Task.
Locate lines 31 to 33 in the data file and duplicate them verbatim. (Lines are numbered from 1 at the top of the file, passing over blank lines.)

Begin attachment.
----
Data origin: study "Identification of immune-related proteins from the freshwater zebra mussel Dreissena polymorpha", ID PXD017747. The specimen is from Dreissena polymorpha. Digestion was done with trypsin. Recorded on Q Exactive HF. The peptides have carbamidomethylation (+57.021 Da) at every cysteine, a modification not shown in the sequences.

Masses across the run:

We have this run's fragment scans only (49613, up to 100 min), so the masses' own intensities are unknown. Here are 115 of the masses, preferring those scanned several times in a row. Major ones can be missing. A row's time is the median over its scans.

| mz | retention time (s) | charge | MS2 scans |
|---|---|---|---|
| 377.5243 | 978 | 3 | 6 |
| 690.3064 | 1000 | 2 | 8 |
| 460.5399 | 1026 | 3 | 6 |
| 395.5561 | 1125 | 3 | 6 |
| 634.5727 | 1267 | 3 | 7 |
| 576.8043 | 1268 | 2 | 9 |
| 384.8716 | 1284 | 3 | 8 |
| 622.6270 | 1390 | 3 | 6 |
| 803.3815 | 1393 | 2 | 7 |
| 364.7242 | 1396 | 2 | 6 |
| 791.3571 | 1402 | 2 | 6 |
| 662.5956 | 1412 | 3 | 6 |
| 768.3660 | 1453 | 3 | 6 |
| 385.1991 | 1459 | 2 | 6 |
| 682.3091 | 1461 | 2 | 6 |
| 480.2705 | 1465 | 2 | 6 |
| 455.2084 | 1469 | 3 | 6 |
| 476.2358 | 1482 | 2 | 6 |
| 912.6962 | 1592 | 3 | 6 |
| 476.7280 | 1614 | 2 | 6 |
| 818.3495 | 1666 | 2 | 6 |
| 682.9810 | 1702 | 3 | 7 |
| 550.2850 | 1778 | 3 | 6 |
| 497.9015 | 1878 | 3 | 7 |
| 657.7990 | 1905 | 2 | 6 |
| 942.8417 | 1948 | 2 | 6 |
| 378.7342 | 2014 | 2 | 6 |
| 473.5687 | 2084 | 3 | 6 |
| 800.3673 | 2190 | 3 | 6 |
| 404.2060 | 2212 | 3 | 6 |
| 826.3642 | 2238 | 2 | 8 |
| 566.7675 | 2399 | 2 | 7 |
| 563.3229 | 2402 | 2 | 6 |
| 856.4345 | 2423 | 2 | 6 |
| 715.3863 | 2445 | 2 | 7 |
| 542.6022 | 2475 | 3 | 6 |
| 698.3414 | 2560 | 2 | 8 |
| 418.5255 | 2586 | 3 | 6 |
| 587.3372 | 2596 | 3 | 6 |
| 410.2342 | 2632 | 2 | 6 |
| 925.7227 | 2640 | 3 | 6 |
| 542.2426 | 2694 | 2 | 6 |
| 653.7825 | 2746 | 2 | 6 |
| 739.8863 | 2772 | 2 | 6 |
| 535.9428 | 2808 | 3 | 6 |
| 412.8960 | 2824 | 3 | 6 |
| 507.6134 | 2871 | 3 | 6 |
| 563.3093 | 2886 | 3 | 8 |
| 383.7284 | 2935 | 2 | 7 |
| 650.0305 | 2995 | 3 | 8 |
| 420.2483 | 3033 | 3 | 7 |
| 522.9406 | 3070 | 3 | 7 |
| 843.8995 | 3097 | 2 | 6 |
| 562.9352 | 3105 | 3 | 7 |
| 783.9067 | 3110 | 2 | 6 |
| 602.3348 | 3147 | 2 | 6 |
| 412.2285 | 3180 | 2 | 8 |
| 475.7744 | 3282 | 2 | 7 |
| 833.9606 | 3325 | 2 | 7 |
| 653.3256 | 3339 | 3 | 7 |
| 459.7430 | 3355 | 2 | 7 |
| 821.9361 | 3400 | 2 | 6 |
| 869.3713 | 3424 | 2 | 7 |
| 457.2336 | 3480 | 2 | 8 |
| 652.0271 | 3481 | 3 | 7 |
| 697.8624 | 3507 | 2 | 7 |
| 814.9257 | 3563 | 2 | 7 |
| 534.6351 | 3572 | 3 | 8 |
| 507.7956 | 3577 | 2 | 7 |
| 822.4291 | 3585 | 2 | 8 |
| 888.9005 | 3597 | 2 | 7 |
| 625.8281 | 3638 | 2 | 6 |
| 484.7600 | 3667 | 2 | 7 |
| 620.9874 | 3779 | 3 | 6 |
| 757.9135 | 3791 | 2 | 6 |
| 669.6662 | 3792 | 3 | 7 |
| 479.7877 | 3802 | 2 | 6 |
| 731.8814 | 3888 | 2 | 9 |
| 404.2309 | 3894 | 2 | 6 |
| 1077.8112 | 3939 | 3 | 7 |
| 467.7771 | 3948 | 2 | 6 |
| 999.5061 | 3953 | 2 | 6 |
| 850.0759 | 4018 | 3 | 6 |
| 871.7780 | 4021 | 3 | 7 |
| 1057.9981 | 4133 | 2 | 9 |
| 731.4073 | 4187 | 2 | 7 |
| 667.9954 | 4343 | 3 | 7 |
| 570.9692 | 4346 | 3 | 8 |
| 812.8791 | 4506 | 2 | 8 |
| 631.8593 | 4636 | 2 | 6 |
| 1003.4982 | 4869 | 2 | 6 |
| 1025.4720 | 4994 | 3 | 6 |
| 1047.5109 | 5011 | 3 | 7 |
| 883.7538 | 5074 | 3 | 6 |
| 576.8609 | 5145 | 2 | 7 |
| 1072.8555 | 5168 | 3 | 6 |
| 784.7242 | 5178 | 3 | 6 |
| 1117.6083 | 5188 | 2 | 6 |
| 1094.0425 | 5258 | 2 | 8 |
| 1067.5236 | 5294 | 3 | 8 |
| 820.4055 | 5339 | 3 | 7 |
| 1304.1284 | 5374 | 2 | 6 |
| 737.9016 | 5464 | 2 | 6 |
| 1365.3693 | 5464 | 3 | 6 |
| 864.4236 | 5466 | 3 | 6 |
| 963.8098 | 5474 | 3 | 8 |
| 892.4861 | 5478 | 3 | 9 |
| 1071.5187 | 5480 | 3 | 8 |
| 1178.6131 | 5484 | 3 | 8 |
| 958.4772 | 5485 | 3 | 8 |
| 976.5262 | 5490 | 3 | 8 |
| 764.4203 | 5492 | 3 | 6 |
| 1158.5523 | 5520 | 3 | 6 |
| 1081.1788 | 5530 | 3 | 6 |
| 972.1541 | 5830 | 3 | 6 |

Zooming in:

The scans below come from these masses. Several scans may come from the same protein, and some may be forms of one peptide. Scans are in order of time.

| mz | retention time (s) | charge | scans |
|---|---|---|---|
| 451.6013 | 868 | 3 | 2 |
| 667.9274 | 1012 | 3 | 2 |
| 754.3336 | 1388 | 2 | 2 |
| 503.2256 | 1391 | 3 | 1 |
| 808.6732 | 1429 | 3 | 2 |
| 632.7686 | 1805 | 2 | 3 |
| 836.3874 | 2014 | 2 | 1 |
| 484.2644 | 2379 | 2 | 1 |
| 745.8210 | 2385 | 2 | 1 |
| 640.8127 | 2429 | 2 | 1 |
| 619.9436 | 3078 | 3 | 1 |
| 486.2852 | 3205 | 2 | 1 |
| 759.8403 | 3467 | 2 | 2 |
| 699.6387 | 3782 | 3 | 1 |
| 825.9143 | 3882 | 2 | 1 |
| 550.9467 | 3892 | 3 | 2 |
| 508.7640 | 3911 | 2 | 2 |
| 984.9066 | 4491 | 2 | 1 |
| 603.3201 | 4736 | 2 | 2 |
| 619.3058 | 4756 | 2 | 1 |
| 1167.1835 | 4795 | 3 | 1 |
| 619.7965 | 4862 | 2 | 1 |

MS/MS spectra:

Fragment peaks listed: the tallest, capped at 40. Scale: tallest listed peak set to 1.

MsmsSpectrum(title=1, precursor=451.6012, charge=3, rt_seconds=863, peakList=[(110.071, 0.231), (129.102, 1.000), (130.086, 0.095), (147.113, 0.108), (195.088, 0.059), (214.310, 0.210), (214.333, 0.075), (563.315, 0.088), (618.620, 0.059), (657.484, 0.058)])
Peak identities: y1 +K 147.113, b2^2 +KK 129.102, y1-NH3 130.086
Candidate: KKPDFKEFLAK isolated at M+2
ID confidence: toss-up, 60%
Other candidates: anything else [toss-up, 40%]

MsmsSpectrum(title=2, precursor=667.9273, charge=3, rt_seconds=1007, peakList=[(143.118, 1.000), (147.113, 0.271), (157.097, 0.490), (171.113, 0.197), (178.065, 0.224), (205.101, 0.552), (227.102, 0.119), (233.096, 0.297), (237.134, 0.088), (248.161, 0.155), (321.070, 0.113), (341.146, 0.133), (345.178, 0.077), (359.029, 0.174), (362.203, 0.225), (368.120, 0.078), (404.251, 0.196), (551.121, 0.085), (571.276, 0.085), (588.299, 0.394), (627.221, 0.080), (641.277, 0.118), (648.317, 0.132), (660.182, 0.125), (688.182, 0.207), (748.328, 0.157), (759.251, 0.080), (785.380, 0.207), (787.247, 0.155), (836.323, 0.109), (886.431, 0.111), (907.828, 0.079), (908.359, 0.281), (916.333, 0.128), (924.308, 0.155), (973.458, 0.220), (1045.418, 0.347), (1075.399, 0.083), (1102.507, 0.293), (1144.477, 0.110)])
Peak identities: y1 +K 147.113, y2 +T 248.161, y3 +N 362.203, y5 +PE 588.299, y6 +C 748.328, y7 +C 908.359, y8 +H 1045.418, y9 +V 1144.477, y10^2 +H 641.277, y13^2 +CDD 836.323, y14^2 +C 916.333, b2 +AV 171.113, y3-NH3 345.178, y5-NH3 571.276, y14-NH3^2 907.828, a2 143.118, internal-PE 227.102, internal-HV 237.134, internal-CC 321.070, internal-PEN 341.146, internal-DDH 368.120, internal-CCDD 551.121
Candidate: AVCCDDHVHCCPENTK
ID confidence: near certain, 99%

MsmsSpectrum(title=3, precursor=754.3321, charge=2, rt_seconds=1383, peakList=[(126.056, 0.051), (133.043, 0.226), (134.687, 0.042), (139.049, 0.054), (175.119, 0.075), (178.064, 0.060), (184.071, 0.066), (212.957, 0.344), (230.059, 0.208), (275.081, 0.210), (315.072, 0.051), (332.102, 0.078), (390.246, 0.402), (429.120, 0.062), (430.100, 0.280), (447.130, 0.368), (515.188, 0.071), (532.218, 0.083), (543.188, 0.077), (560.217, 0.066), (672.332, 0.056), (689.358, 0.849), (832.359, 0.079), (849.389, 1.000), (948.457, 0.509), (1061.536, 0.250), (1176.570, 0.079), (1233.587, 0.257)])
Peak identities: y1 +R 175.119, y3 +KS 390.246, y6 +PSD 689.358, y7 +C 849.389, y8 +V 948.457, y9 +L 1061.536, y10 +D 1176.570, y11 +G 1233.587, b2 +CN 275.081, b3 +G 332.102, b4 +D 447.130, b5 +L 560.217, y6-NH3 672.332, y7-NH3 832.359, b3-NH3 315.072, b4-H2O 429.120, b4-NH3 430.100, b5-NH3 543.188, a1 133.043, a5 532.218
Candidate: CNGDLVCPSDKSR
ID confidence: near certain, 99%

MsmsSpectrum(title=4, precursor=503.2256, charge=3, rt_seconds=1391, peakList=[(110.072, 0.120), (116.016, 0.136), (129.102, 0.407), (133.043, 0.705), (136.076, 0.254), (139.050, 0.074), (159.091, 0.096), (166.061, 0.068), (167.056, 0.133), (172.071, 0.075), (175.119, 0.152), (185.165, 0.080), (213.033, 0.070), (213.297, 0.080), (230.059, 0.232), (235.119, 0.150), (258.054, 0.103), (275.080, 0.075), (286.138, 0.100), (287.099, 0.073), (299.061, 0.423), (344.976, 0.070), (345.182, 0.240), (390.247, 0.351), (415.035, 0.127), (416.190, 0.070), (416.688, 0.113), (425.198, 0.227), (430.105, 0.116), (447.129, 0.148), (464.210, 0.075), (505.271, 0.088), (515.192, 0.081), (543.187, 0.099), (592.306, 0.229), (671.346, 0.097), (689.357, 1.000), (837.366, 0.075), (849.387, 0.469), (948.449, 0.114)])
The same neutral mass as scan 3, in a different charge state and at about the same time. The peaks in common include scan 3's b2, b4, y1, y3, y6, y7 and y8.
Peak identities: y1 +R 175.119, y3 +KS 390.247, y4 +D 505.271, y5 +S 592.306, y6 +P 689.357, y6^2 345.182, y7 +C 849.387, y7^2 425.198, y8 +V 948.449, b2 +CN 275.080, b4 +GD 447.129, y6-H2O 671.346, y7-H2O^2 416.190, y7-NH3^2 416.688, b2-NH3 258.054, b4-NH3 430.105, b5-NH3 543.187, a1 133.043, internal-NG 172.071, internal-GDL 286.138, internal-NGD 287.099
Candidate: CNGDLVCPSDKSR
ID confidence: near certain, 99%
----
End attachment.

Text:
| 942.8417 | 1948 | 2 | 6 |
| 378.7342 | 2014 | 2 | 6 |
| 473.5687 | 2084 | 3 | 6 |